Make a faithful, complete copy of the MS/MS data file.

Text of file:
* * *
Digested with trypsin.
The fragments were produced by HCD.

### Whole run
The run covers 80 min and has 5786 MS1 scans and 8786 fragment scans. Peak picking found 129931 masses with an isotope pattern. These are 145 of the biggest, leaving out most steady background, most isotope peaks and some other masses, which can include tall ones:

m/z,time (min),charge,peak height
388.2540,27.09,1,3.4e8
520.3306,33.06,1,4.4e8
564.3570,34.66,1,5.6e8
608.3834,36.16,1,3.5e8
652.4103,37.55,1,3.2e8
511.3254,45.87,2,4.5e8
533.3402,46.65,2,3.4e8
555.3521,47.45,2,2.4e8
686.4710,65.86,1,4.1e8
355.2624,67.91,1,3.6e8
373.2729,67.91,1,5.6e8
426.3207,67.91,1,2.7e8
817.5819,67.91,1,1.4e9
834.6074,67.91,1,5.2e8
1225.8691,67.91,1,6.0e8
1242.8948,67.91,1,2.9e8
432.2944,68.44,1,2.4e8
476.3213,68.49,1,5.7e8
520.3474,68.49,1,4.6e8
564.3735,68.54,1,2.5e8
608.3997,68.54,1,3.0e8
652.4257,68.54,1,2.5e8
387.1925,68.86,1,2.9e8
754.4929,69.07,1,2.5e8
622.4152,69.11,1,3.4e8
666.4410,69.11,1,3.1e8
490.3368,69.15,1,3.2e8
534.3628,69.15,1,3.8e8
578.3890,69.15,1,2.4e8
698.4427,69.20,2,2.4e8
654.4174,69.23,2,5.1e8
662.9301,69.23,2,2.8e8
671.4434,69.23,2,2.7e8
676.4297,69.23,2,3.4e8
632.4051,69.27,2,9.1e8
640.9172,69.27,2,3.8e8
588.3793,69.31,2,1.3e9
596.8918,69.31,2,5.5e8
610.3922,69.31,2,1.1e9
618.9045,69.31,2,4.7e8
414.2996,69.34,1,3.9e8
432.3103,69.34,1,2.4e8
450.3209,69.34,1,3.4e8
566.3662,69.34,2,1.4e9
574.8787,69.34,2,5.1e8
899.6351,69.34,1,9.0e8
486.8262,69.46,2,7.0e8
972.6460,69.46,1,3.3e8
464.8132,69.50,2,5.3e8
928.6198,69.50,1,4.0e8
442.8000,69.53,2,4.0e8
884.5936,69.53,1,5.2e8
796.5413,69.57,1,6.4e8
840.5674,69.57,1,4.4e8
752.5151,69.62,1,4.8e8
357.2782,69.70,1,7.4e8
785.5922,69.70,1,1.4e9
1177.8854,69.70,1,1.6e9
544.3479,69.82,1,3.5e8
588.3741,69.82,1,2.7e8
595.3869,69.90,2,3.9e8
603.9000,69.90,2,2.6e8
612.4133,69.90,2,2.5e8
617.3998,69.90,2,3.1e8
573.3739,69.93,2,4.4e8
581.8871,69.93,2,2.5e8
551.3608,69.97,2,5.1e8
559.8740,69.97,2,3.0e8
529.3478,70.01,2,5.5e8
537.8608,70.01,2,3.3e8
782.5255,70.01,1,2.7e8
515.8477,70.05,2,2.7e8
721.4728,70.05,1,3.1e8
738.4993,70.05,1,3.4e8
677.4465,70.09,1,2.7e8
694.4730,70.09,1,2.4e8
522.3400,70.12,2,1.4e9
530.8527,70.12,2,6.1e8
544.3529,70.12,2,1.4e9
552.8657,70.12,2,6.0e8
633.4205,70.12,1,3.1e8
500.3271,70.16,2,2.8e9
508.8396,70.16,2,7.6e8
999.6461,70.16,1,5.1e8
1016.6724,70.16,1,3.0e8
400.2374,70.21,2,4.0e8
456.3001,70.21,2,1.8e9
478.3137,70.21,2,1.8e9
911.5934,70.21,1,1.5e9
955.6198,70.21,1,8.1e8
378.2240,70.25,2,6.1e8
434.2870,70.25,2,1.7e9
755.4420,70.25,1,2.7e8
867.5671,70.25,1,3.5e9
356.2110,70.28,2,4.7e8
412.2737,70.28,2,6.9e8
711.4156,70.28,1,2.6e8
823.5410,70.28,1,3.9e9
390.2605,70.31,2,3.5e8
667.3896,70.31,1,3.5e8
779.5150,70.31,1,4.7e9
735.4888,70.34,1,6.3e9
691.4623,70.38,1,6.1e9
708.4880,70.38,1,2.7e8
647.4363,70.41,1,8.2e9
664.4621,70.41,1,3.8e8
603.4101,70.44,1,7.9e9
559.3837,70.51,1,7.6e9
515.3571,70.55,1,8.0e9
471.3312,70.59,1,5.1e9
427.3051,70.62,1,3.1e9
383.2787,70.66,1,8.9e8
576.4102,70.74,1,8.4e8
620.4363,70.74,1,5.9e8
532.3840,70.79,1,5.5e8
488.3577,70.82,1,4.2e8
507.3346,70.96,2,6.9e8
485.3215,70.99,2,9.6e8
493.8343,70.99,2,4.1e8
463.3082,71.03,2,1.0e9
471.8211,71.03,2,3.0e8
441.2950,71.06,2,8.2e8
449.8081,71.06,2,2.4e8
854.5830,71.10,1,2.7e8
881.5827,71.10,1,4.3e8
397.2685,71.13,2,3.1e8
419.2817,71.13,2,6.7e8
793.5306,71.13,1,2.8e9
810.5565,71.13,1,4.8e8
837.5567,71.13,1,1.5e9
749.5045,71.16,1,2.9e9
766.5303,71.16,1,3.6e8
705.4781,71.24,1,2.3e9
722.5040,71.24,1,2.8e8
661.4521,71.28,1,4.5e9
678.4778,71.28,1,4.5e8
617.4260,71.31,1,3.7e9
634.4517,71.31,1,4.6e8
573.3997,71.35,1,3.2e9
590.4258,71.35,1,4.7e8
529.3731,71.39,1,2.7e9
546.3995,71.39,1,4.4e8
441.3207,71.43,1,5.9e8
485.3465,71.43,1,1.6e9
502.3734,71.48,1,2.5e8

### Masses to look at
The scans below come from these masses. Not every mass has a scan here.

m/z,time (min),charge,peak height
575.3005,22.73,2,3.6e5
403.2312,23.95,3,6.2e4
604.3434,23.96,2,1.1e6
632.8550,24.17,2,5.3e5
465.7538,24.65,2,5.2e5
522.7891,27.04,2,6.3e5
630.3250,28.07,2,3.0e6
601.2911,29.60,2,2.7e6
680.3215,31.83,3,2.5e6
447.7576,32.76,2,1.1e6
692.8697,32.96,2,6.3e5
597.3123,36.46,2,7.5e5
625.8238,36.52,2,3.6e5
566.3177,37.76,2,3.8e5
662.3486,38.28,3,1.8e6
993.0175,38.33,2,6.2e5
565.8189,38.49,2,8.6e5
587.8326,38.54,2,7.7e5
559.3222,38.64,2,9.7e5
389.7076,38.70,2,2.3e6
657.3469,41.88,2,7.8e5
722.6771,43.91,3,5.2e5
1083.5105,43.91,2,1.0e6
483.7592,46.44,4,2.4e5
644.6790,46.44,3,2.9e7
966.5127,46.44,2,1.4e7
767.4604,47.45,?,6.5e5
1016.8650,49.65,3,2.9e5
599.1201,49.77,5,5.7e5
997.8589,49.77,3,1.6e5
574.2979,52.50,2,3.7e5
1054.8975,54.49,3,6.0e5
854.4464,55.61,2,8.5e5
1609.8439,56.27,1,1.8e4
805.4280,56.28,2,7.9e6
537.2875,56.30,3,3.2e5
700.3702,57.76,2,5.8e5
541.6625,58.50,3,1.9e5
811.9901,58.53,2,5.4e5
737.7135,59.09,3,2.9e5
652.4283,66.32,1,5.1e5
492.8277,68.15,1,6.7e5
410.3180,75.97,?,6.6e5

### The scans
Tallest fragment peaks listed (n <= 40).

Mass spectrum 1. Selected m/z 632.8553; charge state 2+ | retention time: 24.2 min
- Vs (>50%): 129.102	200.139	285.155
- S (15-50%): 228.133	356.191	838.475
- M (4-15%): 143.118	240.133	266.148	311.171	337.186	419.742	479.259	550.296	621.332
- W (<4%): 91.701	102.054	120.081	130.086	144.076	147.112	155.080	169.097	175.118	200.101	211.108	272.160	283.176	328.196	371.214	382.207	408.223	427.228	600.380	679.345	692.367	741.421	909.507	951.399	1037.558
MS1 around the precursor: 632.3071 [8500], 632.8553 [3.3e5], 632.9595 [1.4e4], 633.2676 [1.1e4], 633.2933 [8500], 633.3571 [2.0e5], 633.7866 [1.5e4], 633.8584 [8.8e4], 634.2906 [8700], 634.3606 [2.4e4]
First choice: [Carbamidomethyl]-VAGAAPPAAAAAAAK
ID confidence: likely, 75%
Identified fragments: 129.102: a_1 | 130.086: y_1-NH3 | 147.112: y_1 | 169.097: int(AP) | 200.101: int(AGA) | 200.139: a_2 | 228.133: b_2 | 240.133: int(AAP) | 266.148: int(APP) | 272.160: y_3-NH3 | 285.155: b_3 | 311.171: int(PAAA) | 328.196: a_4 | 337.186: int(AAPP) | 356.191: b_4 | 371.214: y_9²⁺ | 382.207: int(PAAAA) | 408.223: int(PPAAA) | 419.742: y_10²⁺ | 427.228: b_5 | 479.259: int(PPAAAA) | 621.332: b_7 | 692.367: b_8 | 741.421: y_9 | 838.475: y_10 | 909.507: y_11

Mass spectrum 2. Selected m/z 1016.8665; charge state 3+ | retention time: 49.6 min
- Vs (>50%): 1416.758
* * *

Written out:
Digested with trypsin.
The fragments were produced by HCD.

### Whole run
The run covers 80 min and has 5786 MS1 scans and 8786 fragment scans. Peak picking found 129931 masses with an isotope pattern. These are 145 of the biggest, leaving out most steady background, most isotope peaks and some other masses, which can include tall ones:

m/z,time (min),charge,peak height
388.2540,27.09,1,3.4e8
520.3306,33.06,1,4.4e8
564.3570,34.66,1,5.6e8
608.3834,36.16,1,3.5e8
652.4103,37.55,1,3.2e8
511.3254,45.87,2,4.5e8
533.3402,46.65,2,3.4e8
555.3521,47.45,2,2.4e8
686.4710,65.86,1,4.1e8
355.2624,67.91,1,3.6e8
373.2729,67.91,1,5.6e8
426.3207,67.91,1,2.7e8
817.5819,67.91,1,1.4e9
834.6074,67.91,1,5.2e8
1225.8691,67.91,1,6.0e8
1242.8948,67.91,1,2.9e8
432.2944,68.44,1,2.4e8
476.3213,68.49,1,5.7e8
520.3474,68.49,1,4.6e8
564.3735,68.54,1,2.5e8
608.3997,68.54,1,3.0e8
652.4257,68.54,1,2.5e8
387.1925,68.86,1,2.9e8
754.4929,69.07,1,2.5e8
622.4152,69.11,1,3.4e8
666.4410,69.11,1,3.1e8
490.3368,69.15,1,3.2e8
534.3628,69.15,1,3.8e8
578.3890,69.15,1,2.4e8
698.4427,69.20,2,2.4e8
654.4174,69.23,2,5.1e8
662.9301,69.23,2,2.8e8
671.4434,69.23,2,2.7e8
676.4297,69.23,2,3.4e8
632.4051,69.27,2,9.1e8
640.9172,69.27,2,3.8e8
588.3793,69.31,2,1.3e9
596.8918,69.31,2,5.5e8
610.3922,69.31,2,1.1e9
618.9045,69.31,2,4.7e8
414.2996,69.34,1,3.9e8
432.3103,69.34,1,2.4e8
450.3209,69.34,1,3.4e8
566.3662,69.34,2,1.4e9
574.8787,69.34,2,5.1e8
899.6351,69.34,1,9.0e8
486.8262,69.46,2,7.0e8
972.6460,69.46,1,3.3e8
464.8132,69.50,2,5.3e8
928.6198,69.50,1,4.0e8
442.8000,69.53,2,4.0e8
884.5936,69.53,1,5.2e8
796.5413,69.57,1,6.4e8
840.5674,69.57,1,4.4e8
752.5151,69.62,1,4.8e8
357.2782,69.70,1,7.4e8
785.5922,69.70,1,1.4e9
1177.8854,69.70,1,1.6e9
544.3479,69.82,1,3.5e8
588.3741,69.82,1,2.7e8
595.3869,69.90,2,3.9e8
603.9000,69.90,2,2.6e8
612.4133,69.90,2,2.5e8
617.3998,69.90,2,3.1e8
573.3739,69.93,2,4.4e8
581.8871,69.93,2,2.5e8
551.3608,69.97,2,5.1e8
559.8740,69.97,2,3.0e8
529.3478,70.01,2,5.5e8
537.8608,70.01,2,3.3e8
782.5255,70.01,1,2.7e8
515.8477,70.05,2,2.7e8
721.4728,70.05,1,3.1e8
738.4993,70.05,1,3.4e8
677.4465,70.09,1,2.7e8
694.4730,70.09,1,2.4e8
522.3400,70.12,2,1.4e9
530.8527,70.12,2,6.1e8
544.3529,70.12,2,1.4e9
552.8657,70.12,2,6.0e8
633.4205,70.12,1,3.1e8
500.3271,70.16,2,2.8e9
508.8396,70.16,2,7.6e8
999.6461,70.16,1,5.1e8
1016.6724,70.16,1,3.0e8
400.2374,70.21,2,4.0e8
456.3001,70.21,2,1.8e9
478.3137,70.21,2,1.8e9
911.5934,70.21,1,1.5e9
955.6198,70.21,1,8.1e8
378.2240,70.25,2,6.1e8
434.2870,70.25,2,1.7e9
755.4420,70.25,1,2.7e8
867.5671,70.25,1,3.5e9
356.2110,70.28,2,4.7e8
412.2737,70.28,2,6.9e8
711.4156,70.28,1,2.6e8
823.5410,70.28,1,3.9e9
390.2605,70.31,2,3.5e8
667.3896,70.31,1,3.5e8
779.5150,70.31,1,4.7e9
735.4888,70.34,1,6.3e9
691.4623,70.38,1,6.1e9
708.4880,70.38,1,2.7e8
647.4363,70.41,1,8.2e9
664.4621,70.41,1,3.8e8
603.4101,70.44,1,7.9e9
559.3837,70.51,1,7.6e9
515.3571,70.55,1,8.0e9
471.3312,70.59,1,5.1e9
427.3051,70.62,1,3.1e9
383.2787,70.66,1,8.9e8
576.4102,70.74,1,8.4e8
620.4363,70.74,1,5.9e8
532.3840,70.79,1,5.5e8
488.3577,70.82,1,4.2e8
507.3346,70.96,2,6.9e8
485.3215,70.99,2,9.6e8
493.8343,70.99,2,4.1e8
463.3082,71.03,2,1.0e9
471.8211,71.03,2,3.0e8
441.2950,71.06,2,8.2e8
449.8081,71.06,2,2.4e8
854.5830,71.10,1,2.7e8
881.5827,71.10,1,4.3e8
397.2685,71.13,2,3.1e8
419.2817,71.13,2,6.7e8
793.5306,71.13,1,2.8e9
810.5565,71.13,1,4.8e8
837.5567,71.13,1,1.5e9
749.5045,71.16,1,2.9e9
766.5303,71.16,1,3.6e8
705.4781,71.24,1,2.3e9
722.5040,71.24,1,2.8e8
661.4521,71.28,1,4.5e9
678.4778,71.28,1,4.5e8
617.4260,71.31,1,3.7e9
634.4517,71.31,1,4.6e8
573.3997,71.35,1,3.2e9
590.4258,71.35,1,4.7e8
529.3731,71.39,1,2.7e9
546.3995,71.39,1,4.4e8
441.3207,71.43,1,5.9e8
485.3465,71.43,1,1.6e9
502.3734,71.48,1,2.5e8

### Masses to look at
The scans below come from these masses. Not every mass has a scan here.

m/z,time (min),charge,peak height
575.3005,22.73,2,3.6e5
403.2312,23.95,3,6.2e4
604.3434,23.96,2,1.1e6
632.8550,24.17,2,5.3e5
465.7538,24.65,2,5.2e5
522.7891,27.04,2,6.3e5
630.3250,28.07,2,3.0e6
601.2911,29.60,2,2.7e6
680.3215,31.83,3,2.5e6
447.7576,32.76,2,1.1e6
692.8697,32.96,2,6.3e5
597.3123,36.46,2,7.5e5
625.8238,36.52,2,3.6e5
566.3177,37.76,2,3.8e5
662.3486,38.28,3,1.8e6
993.0175,38.33,2,6.2e5
565.8189,38.49,2,8.6e5
587.8326,38.54,2,7.7e5
559.3222,38.64,2,9.7e5
389.7076,38.70,2,2.3e6
657.3469,41.88,2,7.8e5
722.6771,43.91,3,5.2e5
1083.5105,43.91,2,1.0e6
483.7592,46.44,4,2.4e5
644.6790,46.44,3,2.9e7
966.5127,46.44,2,1.4e7
767.4604,47.45,?,6.5e5
1016.8650,49.65,3,2.9e5
599.1201,49.77,5,5.7e5
997.8589,49.77,3,1.6e5
574.2979,52.50,2,3.7e5
1054.8975,54.49,3,6.0e5
854.4464,55.61,2,8.5e5
1609.8439,56.27,1,1.8e4
805.4280,56.28,2,7.9e6
537.2875,56.30,3,3.2e5
700.3702,57.76,2,5.8e5
541.6625,58.50,3,1.9e5
811.9901,58.53,2,5.4e5
737.7135,59.09,3,2.9e5
652.4283,66.32,1,5.1e5
492.8277,68.15,1,6.7e5
410.3180,75.97,?,6.6e5

### The scans
Tallest fragment peaks listed (n <= 40).

Mass spectrum 1. Selected m/z 632.8553; charge state 2+ | retention time: 24.2 min
- Vs (>50%): 129.102	200.139	285.155
- S (15-50%): 228.133	356.191	838.475
- M (4-15%): 143.118	240.133	266.148	311.171	337.186	419.742	479.259	550.296	621.332
- W (<4%): 91.701	102.054	120.081	130.086	144.076	147.112	155.080	169.097	175.118	200.101	211.108	272.160	283.176	328.196	371.214	382.207	408.223	427.228	600.380	679.345	692.367	741.421	909.507	951.399	1037.558
MS1 around the precursor: 632.3071 [8500], 632.8553 [3.3e5], 632.9595 [1.4e4], 633.2676 [1.1e4], 633.2933 [8500], 633.3571 [2.0e5], 633.7866 [1.5e4], 633.8584 [8.8e4], 634.2906 [8700], 634.3606 [2.4e4]
First choice: [Carbamidomethyl]-VAGAAPPAAAAAAAK
ID confidence: likely, 75%
Identified fragments: 129.102: a_1 | 130.086: y_1-NH3 | 147.112: y_1 | 169.097: int(AP) | 200.101: int(AGA) | 200.139: a_2 | 228.133: b_2 | 240.133: int(AAP) | 266.148: int(APP) | 272.160: y_3-NH3 | 285.155: b_3 | 311.171: int(PAAA) | 328.196: a_4 | 337.186: int(AAPP) | 356.191: b_4 | 371.214: y_9²⁺ | 382.207: int(PAAAA) | 408.223: int(PPAAA) | 419.742: y_10²⁺ | 427.228: b_5 | 479.259: int(PPAAAA) | 621.332: b_7 | 692.367: b_8 | 741.421: y_9 | 838.475: y_10 | 909.507: y_11

Mass spectrum 2. Selected m/z 1016.8665; charge state 3+ | retention time: 49.6 min
- Vs (>50%): 1416.758